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The Catalina Islander
Avalon, California
August 8, 1935     The Catalina Islander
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August 8, 1935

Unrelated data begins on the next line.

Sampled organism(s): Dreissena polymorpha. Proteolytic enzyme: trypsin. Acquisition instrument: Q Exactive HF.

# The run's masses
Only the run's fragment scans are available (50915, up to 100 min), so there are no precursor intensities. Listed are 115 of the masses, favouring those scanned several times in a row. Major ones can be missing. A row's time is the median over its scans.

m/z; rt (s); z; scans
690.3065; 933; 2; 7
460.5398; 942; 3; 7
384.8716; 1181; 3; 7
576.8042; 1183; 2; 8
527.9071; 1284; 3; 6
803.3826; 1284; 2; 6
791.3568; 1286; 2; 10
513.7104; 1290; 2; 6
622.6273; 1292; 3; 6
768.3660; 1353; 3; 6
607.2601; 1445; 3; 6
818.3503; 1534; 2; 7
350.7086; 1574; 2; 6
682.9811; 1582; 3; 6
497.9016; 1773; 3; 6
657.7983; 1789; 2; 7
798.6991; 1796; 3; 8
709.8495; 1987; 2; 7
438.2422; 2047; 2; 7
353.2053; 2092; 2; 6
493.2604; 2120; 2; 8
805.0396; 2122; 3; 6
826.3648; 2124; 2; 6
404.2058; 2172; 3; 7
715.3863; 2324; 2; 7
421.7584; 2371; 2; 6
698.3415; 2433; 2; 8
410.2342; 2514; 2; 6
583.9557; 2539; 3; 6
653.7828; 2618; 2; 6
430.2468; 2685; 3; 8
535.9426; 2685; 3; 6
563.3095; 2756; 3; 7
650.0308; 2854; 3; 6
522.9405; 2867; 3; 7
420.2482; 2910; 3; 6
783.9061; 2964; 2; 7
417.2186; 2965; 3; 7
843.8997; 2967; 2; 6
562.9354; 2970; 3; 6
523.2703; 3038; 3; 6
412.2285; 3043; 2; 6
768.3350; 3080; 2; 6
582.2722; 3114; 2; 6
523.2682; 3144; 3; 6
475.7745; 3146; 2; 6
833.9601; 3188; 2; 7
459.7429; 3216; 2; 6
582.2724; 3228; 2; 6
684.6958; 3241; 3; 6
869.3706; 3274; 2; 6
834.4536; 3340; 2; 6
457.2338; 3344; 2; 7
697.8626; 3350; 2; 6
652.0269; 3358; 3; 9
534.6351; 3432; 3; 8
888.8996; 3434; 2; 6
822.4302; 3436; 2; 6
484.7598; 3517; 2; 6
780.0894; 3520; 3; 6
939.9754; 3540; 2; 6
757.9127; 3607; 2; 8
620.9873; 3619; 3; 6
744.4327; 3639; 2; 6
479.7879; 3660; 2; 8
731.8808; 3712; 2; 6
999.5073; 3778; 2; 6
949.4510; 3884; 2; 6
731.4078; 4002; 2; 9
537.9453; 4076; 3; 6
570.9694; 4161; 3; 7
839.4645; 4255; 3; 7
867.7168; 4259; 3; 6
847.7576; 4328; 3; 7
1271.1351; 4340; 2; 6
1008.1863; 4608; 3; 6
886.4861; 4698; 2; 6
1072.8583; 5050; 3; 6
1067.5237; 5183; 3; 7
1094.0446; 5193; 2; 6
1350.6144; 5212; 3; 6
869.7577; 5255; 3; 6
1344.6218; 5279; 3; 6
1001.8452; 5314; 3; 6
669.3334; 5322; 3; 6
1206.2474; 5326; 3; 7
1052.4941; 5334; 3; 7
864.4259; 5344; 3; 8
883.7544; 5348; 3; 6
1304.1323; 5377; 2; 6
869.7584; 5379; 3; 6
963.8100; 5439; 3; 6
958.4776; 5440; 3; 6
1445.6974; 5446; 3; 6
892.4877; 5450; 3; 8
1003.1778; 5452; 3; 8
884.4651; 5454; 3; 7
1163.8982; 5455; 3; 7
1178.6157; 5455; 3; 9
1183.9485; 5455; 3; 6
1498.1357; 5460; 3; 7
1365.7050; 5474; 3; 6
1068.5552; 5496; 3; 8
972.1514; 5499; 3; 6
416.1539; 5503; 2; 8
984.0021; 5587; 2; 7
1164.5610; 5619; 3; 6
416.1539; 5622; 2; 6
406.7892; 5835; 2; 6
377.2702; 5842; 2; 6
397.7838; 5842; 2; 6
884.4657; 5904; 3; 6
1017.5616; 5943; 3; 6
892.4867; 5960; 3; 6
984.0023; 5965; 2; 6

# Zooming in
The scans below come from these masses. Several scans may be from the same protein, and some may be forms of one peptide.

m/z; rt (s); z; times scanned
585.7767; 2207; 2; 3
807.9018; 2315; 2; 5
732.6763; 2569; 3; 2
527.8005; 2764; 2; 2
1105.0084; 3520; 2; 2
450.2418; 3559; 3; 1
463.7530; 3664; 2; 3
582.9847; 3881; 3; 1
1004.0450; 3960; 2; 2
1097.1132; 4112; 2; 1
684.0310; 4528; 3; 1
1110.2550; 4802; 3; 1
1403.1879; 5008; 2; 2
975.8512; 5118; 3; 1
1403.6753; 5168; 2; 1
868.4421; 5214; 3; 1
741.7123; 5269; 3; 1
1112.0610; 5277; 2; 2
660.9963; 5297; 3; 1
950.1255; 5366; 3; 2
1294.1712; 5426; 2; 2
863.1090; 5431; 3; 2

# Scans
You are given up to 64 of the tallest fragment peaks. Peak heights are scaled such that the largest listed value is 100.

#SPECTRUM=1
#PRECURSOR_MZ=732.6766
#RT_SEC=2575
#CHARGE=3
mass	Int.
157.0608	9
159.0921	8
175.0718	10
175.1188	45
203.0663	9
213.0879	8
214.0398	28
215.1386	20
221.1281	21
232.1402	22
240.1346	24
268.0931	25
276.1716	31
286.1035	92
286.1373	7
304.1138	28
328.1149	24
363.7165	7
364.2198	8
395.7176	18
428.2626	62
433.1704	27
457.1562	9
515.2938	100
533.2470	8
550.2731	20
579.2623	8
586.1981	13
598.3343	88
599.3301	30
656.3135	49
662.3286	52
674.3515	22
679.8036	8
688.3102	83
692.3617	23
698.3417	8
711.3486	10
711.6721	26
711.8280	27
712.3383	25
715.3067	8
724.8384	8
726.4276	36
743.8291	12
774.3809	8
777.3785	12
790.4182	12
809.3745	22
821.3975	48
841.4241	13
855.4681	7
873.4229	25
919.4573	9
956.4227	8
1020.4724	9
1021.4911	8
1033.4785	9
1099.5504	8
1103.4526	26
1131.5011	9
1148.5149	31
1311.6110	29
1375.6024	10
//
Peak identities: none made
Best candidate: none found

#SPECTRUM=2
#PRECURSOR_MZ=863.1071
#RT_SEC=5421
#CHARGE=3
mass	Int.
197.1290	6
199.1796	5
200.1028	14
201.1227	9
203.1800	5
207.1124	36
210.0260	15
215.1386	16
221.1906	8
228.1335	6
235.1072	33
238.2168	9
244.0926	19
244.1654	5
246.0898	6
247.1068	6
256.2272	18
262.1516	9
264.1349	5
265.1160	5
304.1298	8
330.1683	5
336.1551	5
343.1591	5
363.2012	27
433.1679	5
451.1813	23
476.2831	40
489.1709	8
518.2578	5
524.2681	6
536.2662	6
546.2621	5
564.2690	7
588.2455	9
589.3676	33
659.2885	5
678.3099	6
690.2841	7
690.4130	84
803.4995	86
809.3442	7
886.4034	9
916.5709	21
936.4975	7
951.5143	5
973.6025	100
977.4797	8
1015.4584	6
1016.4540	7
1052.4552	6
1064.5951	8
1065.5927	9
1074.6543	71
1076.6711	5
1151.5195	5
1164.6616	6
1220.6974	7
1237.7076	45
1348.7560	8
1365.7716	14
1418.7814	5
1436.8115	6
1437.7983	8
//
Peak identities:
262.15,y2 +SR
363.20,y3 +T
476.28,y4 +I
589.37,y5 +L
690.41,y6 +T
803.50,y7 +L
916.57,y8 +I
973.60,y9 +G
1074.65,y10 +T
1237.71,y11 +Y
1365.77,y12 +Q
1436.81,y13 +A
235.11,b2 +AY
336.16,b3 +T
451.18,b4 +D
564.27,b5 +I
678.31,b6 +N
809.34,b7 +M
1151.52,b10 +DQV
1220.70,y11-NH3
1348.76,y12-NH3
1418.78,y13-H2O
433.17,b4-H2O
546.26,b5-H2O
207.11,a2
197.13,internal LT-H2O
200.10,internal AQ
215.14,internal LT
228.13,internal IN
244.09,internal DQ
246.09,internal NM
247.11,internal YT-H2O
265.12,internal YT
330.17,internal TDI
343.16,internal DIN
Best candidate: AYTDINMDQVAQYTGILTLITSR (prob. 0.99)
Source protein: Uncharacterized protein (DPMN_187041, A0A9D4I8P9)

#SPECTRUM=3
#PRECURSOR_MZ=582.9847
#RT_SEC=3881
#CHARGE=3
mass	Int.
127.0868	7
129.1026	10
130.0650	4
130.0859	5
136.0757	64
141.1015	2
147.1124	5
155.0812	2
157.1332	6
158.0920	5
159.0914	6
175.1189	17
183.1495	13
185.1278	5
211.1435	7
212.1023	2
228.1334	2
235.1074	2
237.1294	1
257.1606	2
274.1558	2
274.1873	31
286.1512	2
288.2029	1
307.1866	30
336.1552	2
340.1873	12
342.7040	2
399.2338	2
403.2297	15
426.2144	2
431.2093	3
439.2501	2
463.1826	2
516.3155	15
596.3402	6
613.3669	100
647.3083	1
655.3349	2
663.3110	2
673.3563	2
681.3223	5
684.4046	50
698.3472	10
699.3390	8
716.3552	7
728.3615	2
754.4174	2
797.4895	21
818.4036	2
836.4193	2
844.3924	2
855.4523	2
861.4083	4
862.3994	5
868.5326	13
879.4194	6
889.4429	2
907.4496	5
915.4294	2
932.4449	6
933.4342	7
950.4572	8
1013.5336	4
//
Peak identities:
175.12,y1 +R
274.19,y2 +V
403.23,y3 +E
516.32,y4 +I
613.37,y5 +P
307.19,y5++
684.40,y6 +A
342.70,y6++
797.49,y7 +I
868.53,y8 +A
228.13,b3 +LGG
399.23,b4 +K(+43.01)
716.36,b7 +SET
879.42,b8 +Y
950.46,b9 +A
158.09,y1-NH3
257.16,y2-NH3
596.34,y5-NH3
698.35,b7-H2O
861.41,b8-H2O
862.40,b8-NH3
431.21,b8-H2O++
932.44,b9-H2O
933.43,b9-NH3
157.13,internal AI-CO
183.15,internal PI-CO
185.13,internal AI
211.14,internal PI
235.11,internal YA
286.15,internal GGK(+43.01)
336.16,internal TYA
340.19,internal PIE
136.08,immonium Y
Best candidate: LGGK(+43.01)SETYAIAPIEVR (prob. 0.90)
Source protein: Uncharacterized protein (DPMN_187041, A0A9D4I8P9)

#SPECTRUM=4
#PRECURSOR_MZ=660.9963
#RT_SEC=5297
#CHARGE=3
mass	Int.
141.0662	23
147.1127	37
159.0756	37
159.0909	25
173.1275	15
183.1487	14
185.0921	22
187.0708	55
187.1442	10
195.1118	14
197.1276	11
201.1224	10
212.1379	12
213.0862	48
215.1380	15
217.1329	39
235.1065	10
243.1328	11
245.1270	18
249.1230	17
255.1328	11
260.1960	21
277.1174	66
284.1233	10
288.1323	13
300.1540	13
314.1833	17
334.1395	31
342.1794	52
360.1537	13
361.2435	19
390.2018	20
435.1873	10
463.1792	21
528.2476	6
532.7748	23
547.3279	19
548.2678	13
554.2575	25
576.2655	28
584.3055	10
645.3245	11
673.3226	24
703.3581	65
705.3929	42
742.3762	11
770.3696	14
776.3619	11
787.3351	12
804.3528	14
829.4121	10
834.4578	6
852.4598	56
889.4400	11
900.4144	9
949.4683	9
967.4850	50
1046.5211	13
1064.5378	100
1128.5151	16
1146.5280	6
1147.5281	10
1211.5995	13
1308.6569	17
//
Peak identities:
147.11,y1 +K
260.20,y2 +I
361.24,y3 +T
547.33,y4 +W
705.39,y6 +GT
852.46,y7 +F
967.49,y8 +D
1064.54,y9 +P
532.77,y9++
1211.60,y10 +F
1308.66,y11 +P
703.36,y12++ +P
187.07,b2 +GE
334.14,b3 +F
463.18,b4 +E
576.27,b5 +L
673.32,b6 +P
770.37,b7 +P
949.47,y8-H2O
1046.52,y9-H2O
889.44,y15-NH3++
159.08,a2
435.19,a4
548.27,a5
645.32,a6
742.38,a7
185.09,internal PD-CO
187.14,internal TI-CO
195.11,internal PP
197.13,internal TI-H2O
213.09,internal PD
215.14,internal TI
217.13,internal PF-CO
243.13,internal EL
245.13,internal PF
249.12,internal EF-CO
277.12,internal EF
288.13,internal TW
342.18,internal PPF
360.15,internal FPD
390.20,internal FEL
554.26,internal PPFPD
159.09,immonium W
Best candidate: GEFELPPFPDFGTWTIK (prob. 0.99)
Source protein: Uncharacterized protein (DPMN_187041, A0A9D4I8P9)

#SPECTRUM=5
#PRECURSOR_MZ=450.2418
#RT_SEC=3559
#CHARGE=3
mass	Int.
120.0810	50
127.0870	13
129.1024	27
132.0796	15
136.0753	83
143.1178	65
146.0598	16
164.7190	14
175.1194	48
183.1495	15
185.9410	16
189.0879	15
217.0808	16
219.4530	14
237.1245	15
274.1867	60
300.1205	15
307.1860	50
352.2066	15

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BLISHED ON SANTA CATALINA ISLAND OUT IN THE BLUE PACIFIC CENTS AVALON. SANTA CATALINA ISLAND, CALIFORNIA, THURSDAY, AUGUST 8, 1935 VOL. XXll NO. 32 Fishing, Fishermen By Percv West 'TUNA CLUB ANNUAL MEETING On Saturday last, A u g u s t 3rd, the Tuna Club held its annual meeting at the clubhouse, where a good attendance of members were pres- ent. The meeting was for the purpose of selecting the president and other officers for the en- suing y e a r. The was called to order at 8 :he President, Andy Martin, that office for the past reading of minutes statement of the past received with satisfaction of the members gave very On matters of much interest to the club, which led to a by those present. lg this, the business of elect- ew board of -directors, took following were the men a. B. Stringfellow, Henry M. Swaffield, Geo. C. rd and William W. Lovett, board then retired to elect for 1935. William B. was given that honor. :ay, Jr., was made vice- M. Swaffield again to hold the office of secre- new board will now make ~ts for the various commit- ensuing year. meeting a special vote Andy Martin, the retiring as proposed, for his un- in the interest of the fellow-members during This was met with .applause, and many per- were accorded to tl]. ! thanks was also given to tees for their loyalty and lelping the club through a time. of regret at the ab- One of the old-timers and of the club was This name iis Watts L. Buffalo, N. Y. It was spring another of his S. lgfellow was the recipient of congratulations from fel- on Page 2, Col. 4) er Invites: l P,A ,. NCES MACKEY ~ORTHEE CARVER ~I.,DON SWARTZ JOHN REYES Avalon Theatre Monday Our guests. Call for at Windle's News [~R LIST NEXT WEEK I IIII"I .... OLLINfi I'ROUND AVALON By Norman Wall Things I see and think abut while strolling through Avalon: Few notice the young bloods that visit the Casino. I am not an author- ity on gentlemen's attire, but cannot help noticing, as I stroll around the ballroom, the immaculate looking white linen and flannel suits. These are also many with the blue coats and ledger ruled flannel trousers, with only a few with dark suits. Everyone trying to look his best and using every precaution to be polite. They take their lady with the utmost care- fulness, and glide off to the strains of a beautiful, dreamy waltz. Many plan six to nine months in advance just for a few nights to dance and show off their clothes. A Few Substantiates "Dutch" Holland, local wrestler, started this form of sport at the age of 19. He is now 21 years old and has had over 200 professional matches in two years. Virgil Stephens, that boy from Texas, never had a pair of shoes till 17 3~ears old. He has been, however, a pro:ninent rodeo rider. Overheard on th~ boulevard: "When you go to the Isthmus, go at dawn. If you do you will see a sunrise that will knock you cock-eyed." The new VI-PED-EX OSCILLA- TIONS will condition your feet--a perfect machine massager. They are at the Arcade Beauty Shoppe a~d Ar- cade Barber Shop. A little bundle of joy and happiness will arrive at the home of Mr. and Mrs. Don Shoupe. Jan Garber and his orchestra were guests at a barbecue dinner in Cotton- wood Canyon, Jan being master of ceremonies. Bessie Daley runs a high fever at the wrestling shows. Paul Gilbert, of the Island Phar- macy, tops off breakfast with a bit of Camembert cheese. 12uss Sleigh never gets nervous un- til he gets to the dance. Then he's all a-flutter. Well! Well! I notice the stout newsboy has a new pair of britches and shoes. Frankie Califano is the most en- thusiastic baseball fan among the steamer crew. Ben Bernie brought the largest list of professional people ever seen in Avalon. My wife and I like to take long midnight walks in house slippers. Eddie Upton is the wildest arm- waver while talking. Jack Eanerick of the Airport goes to the Avalon Theatre to sleep. A few nights ago he attended with friends. He fell asleep. Awakening, found himself alone and the theatre closing for the night. Jack Windle still has that very shy, timid, rrmdest and a peek-a-boo man- neT. (Continued on Page 2, Col. 2) YACHTING NEWS By Skipper The past week-end saw a large fleet of yachts in the harbor of Ava. lon, regardless of the fact that the Southern California Yachting Asso- ciation is holding its Fifteenth An- nual Regatta at San Diego. Many Catalina Island Yacht Club members reported at the clubhouse. George W. Kleiser and brother Jack, from the St. Francis Yacht Club of San Francisco, sailed into the harbor on board their fine sloop the Valkyrie. They are to be with us for a week. The yacht Janidore has been in port for several days, having on board a group of friends of the owner, I. Zellerbach of San Francisco. Richard Macintosh of the Bee Mary has been doing some fishing as well as sailing, and during the past week entertained several friends, among them being the ever genial Jan Gather. Jan was anxious to catch some fish, but the fish failed to make their appearance: Neverthe- less, according to Jan's report, "a good time was had by all". Mr. and Mrs. George Machris en- tertained a party over the week-end on board their palatial yacht Caronia. The fast Cruiser Idol Ours II, skippered by the owner "mine host" Wdlis H. Mead, appeared at the club float on schedule, with its usual complement of friends of Mr. and Mrs. Mead. Rear Connnodore Ben S. McGlash-" en arrived with a party of friends on his cruiser E1 I'errito. Mr. and Mrs. Ellis Arkush of San Francisco are here for the summer, acompanied by their daughter Carol and son Jack and are living on board their cruiser Gosling. Mrs. Ar- kush is trying her luck at fishing and spends many hours at sea in her fine fishing craft, the Do-tel. The cruiser Imp has been in port for two weeks, having on board the family of the owner, C. S. Smith, Mayor of Compton. Other yachts that were here for the week-end include the following: Tay Garnett's Athene; Carolyn D. II, with Forrest M. Record on board; Camrada, Chester S. Lyday; Corsair, AI Weill; Dream, with Mr. and Mrs. Fred Fennessey entertaining friends; Elan-Vital, F. R. Long; Evian, Jonah Jones, Jr; Gwyn Dee, from the Santa Barbara Yacht Club, having on board the owner Gwynn Thurmond and fam- ily; Gypsy Girl, Staff Commodore and Mrs. Geo. B. Wilson; Guadalupe, with Johnny Weissmueller and his wife, Lupe Velez; Hoqua, Dr. W.H. Jones. Holiday, A. Morris; Hermana; In- trepido, Howard Lang; Invader, Jo- seph M. Schenck; Las Olitas, Win. Banning, Jr.; Miss Ann II, H. Net- hey; Natika, Ed Groenendyke; Bar- on Long's Norab; Portola, C. U. Whiffin; Penguin, Dr. Geo. B. Han- na; Rogue, James Lawshe; Una C, Hugh G. Chaffee ; Veu, George Hand; Vivienne, Geo. Schneiderman; Wan- derer, C. W. Camp; Wabash, Alfred Machris. The permanent summer list includes (Continued on Pa~e 2, Col. 2) Sunshine Psychology MOTIVATION AND BREATHING By The Editor "Does deep breathing help one to overcome the feeling of despondency and despair ?" Answer: Opinions differ regarding the reactions of deep b r e a t h i n g. Breathing should be timed to the heart action andthe mental states. Oxygen is a stimulant. When a person feels crushed and "blue," and wishes to "snap out of it," he usually changes his mental attitude to one of resent- merit, and thefi,becomes angry and re- bellious. Consequently, there is fric- tion in the imagination and the mental states. The growing irritation of the mind seems to aggravate the endocrine glands, which respond by releasing additional secretions to develop more energy. Most human beings pass through a period of mental change be- fore there is a change in the physical behavior. Acidosis sometimes con- tributes to dispondency. F r om a physiolgieal standpoint, oxygen has a stimulating effect until the system carries its "load," then there is a change in its reaction and it becomes a sedative. There are cer- tain nerves and fluids in the body that are very sensitive to nitrogen and carbon dioxide. Modern investigators tell us that breathing is the result of cell needs for oxygen. In the process of oxidation it is believed that des- pite the special forms of breat'hing technique,the blood does not appreci- ably increase the oxygen absorbtion. Breathing, however, does eliminate some of the body wastes. To the amateur psychologist breath- ing is of importance, in that it not only ventilates the cell life and pre- vents suffocation, but it appears to be closely involved with the psychic phe- nomena of hmnan existence. Biologi- cally, respiration and heart action are inseparable. For the unconscious in- dividual, a pulmotor not only resusi- rates the cell activities and eliminates the toxins, but it also sets the imagi- nation working in the field of con- sciousness. The mental content (ideas) does not seem to change very rapidly while the individual is under the influence of a moderate excess of carbon dioxide, but there is often a noticeable change with an over balanced oxygen content. This conclusion may be noted in athletic activities where the athlete suspends breathing for his last spurt or drive to the winning post. The mental hazards --such as tense moments in rivalry--~ increase the strain not only on the nerves, respiration and heart action, but the "thrilling moments" leave fa- tigue residues that are sometimes eliminated by directing the attention to breathing, so that the oxygen may aid in relaxing the muscles and nerves. A blind man, hungry for food, is very sensitive to food odors when they reach his olfactory mechanism. Often, the odor of food stimulates a more optimistic outlook. After a meal, man is not apt to have a feeling of des- pondeney--unless he is a victim of in- digestion l There seems to be a type of emo- (Continued om Pa~e 2. Cot. l)